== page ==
Next, Roosevelt continues drawing her dichotomy between East and West Coast, public and private, by contrasting the work of Miranda July to that of her friend, Lena Dunham, a New Yorker. Their books are “wildly different” not only in content (fiction vs. autobiographical nonfiction) but in style, specifically how honest they are. Characters in both books confront violence, but only in the East Coaster’s are the implications of this violence confronted directly. Here, again, Roosevelt paints a hypothetical situation with real players:
I imagine July reading Dunham’s book while slurping a smoothie in the sun, surrounded by potted cacti. She appreciates what her friend is doing on the page, and yet— she acknowledges before jumping into her late-morning mediation sesh— her own Californian soul would never be that forthright.
Now, after these two sections that have described July’s novel and July herself, we return to the personal narrative the narrator began in the first section, about working at the private high school. She wants to discuss “culturally significant” events (the Ferguson riots and UVA rape accusations) with her students, but after witnessing the other staff’s reactions to a diversity training the school held, she knows she “would be bringing them up alone.” The attitudes of the old white men that dominate the department are that “‘These problems simply don’t exist anymore.’”
The final section returns to the narrator running through neighborhoods, peering in windows, except now she imagines that in those houses are the obstinate white men from her department, that they are like July’s protagonist, secret freaks behind closed doors. She then writes an email to her boss at the high school, quitting her teaching job, and concludes the essay with her boss’s reply:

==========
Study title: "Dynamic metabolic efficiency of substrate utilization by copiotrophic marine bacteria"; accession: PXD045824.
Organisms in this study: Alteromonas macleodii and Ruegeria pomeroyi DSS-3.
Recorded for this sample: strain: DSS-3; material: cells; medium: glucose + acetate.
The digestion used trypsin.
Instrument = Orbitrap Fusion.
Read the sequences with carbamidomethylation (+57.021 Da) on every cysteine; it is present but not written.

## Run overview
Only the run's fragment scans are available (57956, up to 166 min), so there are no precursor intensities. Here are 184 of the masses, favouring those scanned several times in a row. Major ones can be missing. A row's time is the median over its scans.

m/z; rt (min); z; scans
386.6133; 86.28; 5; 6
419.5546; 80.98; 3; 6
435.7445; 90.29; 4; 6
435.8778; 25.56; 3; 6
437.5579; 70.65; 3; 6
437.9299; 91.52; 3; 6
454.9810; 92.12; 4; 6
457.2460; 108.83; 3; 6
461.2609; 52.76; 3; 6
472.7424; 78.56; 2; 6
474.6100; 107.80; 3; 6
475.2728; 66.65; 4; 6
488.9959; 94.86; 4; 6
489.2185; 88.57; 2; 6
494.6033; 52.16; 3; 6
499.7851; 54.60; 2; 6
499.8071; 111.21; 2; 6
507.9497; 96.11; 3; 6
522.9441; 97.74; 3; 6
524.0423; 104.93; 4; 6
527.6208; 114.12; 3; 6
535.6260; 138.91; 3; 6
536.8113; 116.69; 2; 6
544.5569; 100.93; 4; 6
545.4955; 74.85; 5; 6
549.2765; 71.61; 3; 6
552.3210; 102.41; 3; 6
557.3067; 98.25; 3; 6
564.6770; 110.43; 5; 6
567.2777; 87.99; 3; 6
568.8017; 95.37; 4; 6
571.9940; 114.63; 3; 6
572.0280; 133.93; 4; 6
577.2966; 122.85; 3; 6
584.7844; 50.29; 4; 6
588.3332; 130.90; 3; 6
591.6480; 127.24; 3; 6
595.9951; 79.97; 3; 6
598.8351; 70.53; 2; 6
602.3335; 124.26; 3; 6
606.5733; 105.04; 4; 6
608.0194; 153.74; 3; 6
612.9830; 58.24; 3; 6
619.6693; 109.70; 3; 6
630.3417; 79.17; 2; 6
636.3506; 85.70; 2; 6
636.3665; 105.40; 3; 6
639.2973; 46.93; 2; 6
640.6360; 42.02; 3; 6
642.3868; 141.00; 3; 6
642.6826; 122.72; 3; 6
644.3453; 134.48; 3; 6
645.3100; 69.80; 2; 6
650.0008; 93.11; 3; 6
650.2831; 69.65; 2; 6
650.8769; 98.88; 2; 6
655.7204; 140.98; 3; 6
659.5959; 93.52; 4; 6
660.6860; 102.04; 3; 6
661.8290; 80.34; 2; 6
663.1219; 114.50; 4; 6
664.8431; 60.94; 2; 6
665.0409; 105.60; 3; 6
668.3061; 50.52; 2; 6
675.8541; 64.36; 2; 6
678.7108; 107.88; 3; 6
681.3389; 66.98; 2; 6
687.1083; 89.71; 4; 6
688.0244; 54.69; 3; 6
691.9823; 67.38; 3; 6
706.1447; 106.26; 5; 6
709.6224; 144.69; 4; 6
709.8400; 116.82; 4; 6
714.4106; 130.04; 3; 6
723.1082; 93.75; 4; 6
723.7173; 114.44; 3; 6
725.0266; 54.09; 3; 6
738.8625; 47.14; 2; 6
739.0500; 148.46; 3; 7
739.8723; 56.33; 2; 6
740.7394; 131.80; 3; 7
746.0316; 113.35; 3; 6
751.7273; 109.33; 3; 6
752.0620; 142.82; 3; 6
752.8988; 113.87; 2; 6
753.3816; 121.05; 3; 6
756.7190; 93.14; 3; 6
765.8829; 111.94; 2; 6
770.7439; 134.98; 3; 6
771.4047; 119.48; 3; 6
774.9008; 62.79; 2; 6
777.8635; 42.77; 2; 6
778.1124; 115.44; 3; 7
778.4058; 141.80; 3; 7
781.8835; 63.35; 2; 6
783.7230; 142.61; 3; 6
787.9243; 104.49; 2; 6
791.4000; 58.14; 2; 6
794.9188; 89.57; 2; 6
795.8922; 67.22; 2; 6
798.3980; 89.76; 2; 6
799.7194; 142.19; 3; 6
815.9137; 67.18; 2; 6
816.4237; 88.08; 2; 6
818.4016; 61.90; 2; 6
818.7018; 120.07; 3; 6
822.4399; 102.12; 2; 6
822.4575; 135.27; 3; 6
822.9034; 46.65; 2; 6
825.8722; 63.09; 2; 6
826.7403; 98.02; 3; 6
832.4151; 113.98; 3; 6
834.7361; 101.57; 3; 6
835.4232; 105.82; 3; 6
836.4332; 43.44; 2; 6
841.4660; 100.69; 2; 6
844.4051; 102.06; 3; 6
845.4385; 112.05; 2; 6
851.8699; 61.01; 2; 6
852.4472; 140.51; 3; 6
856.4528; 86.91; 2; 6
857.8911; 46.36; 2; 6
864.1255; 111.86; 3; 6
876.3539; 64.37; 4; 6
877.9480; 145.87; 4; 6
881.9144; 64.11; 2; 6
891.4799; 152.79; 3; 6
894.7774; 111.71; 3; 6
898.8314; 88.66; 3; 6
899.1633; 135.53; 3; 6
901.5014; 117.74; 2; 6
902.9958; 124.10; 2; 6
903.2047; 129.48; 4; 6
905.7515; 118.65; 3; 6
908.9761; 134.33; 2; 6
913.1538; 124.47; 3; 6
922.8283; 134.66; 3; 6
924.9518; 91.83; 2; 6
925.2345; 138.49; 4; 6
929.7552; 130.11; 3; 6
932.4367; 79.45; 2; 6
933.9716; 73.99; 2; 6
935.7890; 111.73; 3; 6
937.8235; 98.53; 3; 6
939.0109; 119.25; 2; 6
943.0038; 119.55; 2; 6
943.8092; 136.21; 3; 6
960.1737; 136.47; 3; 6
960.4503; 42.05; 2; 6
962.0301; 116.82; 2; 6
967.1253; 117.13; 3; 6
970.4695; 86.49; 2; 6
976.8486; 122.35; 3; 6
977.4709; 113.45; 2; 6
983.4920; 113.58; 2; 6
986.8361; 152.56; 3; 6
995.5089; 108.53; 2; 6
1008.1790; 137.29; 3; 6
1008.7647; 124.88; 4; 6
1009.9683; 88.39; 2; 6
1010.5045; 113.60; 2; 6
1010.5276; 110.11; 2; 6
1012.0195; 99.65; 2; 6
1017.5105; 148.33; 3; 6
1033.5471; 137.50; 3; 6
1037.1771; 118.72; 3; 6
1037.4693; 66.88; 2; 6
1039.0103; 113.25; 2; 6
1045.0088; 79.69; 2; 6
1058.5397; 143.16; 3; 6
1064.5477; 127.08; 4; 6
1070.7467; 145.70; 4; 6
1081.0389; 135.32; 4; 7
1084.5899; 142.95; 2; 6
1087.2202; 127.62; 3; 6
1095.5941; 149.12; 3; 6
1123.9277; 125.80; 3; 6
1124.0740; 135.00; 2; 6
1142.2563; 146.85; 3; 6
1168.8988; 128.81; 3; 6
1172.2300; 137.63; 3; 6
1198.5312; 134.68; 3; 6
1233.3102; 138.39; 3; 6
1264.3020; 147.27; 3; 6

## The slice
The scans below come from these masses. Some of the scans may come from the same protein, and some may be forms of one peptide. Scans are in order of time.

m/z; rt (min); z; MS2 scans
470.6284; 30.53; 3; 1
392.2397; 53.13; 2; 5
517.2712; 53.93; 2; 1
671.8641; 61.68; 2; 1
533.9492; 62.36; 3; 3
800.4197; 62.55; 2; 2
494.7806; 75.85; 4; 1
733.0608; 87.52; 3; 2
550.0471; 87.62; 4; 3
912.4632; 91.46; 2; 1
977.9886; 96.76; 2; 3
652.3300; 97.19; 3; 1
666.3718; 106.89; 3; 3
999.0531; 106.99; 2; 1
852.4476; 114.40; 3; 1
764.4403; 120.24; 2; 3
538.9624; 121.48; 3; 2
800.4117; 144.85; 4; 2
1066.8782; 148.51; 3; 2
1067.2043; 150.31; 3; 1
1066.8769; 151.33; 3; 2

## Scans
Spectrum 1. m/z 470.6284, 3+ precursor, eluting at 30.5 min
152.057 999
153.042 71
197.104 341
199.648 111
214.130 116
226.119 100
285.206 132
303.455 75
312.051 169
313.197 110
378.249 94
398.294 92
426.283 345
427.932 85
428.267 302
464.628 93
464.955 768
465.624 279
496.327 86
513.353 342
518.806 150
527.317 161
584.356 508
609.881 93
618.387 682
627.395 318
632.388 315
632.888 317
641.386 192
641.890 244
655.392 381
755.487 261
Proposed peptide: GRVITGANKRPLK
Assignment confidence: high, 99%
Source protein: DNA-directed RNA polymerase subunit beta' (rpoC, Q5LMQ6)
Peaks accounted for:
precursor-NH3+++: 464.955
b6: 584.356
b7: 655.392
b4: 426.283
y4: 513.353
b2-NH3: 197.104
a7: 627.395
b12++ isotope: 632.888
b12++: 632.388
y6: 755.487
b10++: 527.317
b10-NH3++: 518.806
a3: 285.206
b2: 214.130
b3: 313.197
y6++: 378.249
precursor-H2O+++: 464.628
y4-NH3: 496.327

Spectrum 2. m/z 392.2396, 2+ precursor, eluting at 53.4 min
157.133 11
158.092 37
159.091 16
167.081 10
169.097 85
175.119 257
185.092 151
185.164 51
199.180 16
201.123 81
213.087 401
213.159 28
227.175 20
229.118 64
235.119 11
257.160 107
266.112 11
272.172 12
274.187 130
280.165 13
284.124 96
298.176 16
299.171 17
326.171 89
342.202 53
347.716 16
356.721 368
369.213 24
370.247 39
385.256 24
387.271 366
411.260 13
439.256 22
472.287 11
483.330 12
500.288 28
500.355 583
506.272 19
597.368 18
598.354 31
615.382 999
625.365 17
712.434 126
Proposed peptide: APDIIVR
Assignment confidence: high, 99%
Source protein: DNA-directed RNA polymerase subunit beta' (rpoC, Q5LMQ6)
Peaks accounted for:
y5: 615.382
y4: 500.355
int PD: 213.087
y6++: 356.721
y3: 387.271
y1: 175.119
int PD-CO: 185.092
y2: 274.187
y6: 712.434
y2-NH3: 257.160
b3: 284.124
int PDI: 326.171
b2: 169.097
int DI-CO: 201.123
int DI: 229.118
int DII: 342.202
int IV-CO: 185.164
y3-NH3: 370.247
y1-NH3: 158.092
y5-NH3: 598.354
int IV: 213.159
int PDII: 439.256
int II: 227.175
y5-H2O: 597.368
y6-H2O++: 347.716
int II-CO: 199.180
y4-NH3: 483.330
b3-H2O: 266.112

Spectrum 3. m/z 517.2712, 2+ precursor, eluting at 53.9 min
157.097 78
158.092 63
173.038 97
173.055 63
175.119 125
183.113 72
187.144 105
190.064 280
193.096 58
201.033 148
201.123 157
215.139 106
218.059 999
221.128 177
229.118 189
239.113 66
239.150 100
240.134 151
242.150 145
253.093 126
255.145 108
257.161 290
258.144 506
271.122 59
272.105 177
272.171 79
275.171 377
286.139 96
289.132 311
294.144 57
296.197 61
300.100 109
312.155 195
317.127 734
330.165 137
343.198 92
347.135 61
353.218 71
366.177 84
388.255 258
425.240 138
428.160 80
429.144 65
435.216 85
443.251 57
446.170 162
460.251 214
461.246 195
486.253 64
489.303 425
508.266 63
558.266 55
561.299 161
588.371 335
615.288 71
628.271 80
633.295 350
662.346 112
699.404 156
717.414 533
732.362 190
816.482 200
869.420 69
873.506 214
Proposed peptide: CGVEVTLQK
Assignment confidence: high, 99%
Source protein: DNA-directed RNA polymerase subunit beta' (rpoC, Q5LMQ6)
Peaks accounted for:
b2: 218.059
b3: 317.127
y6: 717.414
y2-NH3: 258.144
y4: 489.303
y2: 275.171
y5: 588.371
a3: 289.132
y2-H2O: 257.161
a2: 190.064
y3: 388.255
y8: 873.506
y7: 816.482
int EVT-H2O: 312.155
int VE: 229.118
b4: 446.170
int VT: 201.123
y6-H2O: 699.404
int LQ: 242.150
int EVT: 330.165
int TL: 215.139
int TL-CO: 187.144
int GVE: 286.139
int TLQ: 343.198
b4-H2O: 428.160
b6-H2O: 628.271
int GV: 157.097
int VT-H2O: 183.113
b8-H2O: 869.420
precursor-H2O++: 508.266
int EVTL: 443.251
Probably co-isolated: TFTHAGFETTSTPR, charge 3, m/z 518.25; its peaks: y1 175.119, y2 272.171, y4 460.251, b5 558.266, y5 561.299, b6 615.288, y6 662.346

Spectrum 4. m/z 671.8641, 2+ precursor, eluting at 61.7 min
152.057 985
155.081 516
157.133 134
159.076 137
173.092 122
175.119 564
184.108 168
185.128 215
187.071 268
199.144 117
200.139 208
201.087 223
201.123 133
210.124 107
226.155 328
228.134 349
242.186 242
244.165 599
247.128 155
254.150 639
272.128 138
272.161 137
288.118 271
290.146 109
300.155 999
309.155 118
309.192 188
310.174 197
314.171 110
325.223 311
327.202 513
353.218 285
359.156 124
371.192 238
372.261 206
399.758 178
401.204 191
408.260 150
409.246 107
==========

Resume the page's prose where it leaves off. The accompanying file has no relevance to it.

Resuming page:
“…I won’t ask you to explain yourself. This is clearly your own private decision.”
Here the narrator is asked directly to participate in the Californian ethos of privacy that the school has been indirectly asking her to participate in. Her boss is, ironically, inviting her to remain private about the fact that the school’s attitudes about privacy have alienated her and driven her to quit.
The dichotomy the narrator sets up is relatively simple: the difference between East Coast and West Coast attitudes is that between being public and private. People often espouse how laid back West Coasters are, and complain about the rudeness of East Coasters. Roosevelt reveals the larger implications of these cultural attitudes. Forthright East Coasters are not private about themselves are often rude and grouchy, while private Californians are sunny and friendly—but this is a façade. West Coasters aren’t really more laid back, it would seem; they’re just hiding their true selves while New Yorkers are public about who they really are. While most of us would be inclined to like nice people over rude ones, Californians’ need to maintain a sunny façade (nicely embodied by the structurally beautiful private high school whose staff believes problems don’t exist anymore), means that problems will go unacknowledged, destroying the possibility for productive change. Reading July helps the narrator comprehend the existence of this systemic problem, leading her to her decision to quit, a meaningful step toward the change her colleagues refuse. California has not seduced this New Yorker into acting like everything is okay when it’s not.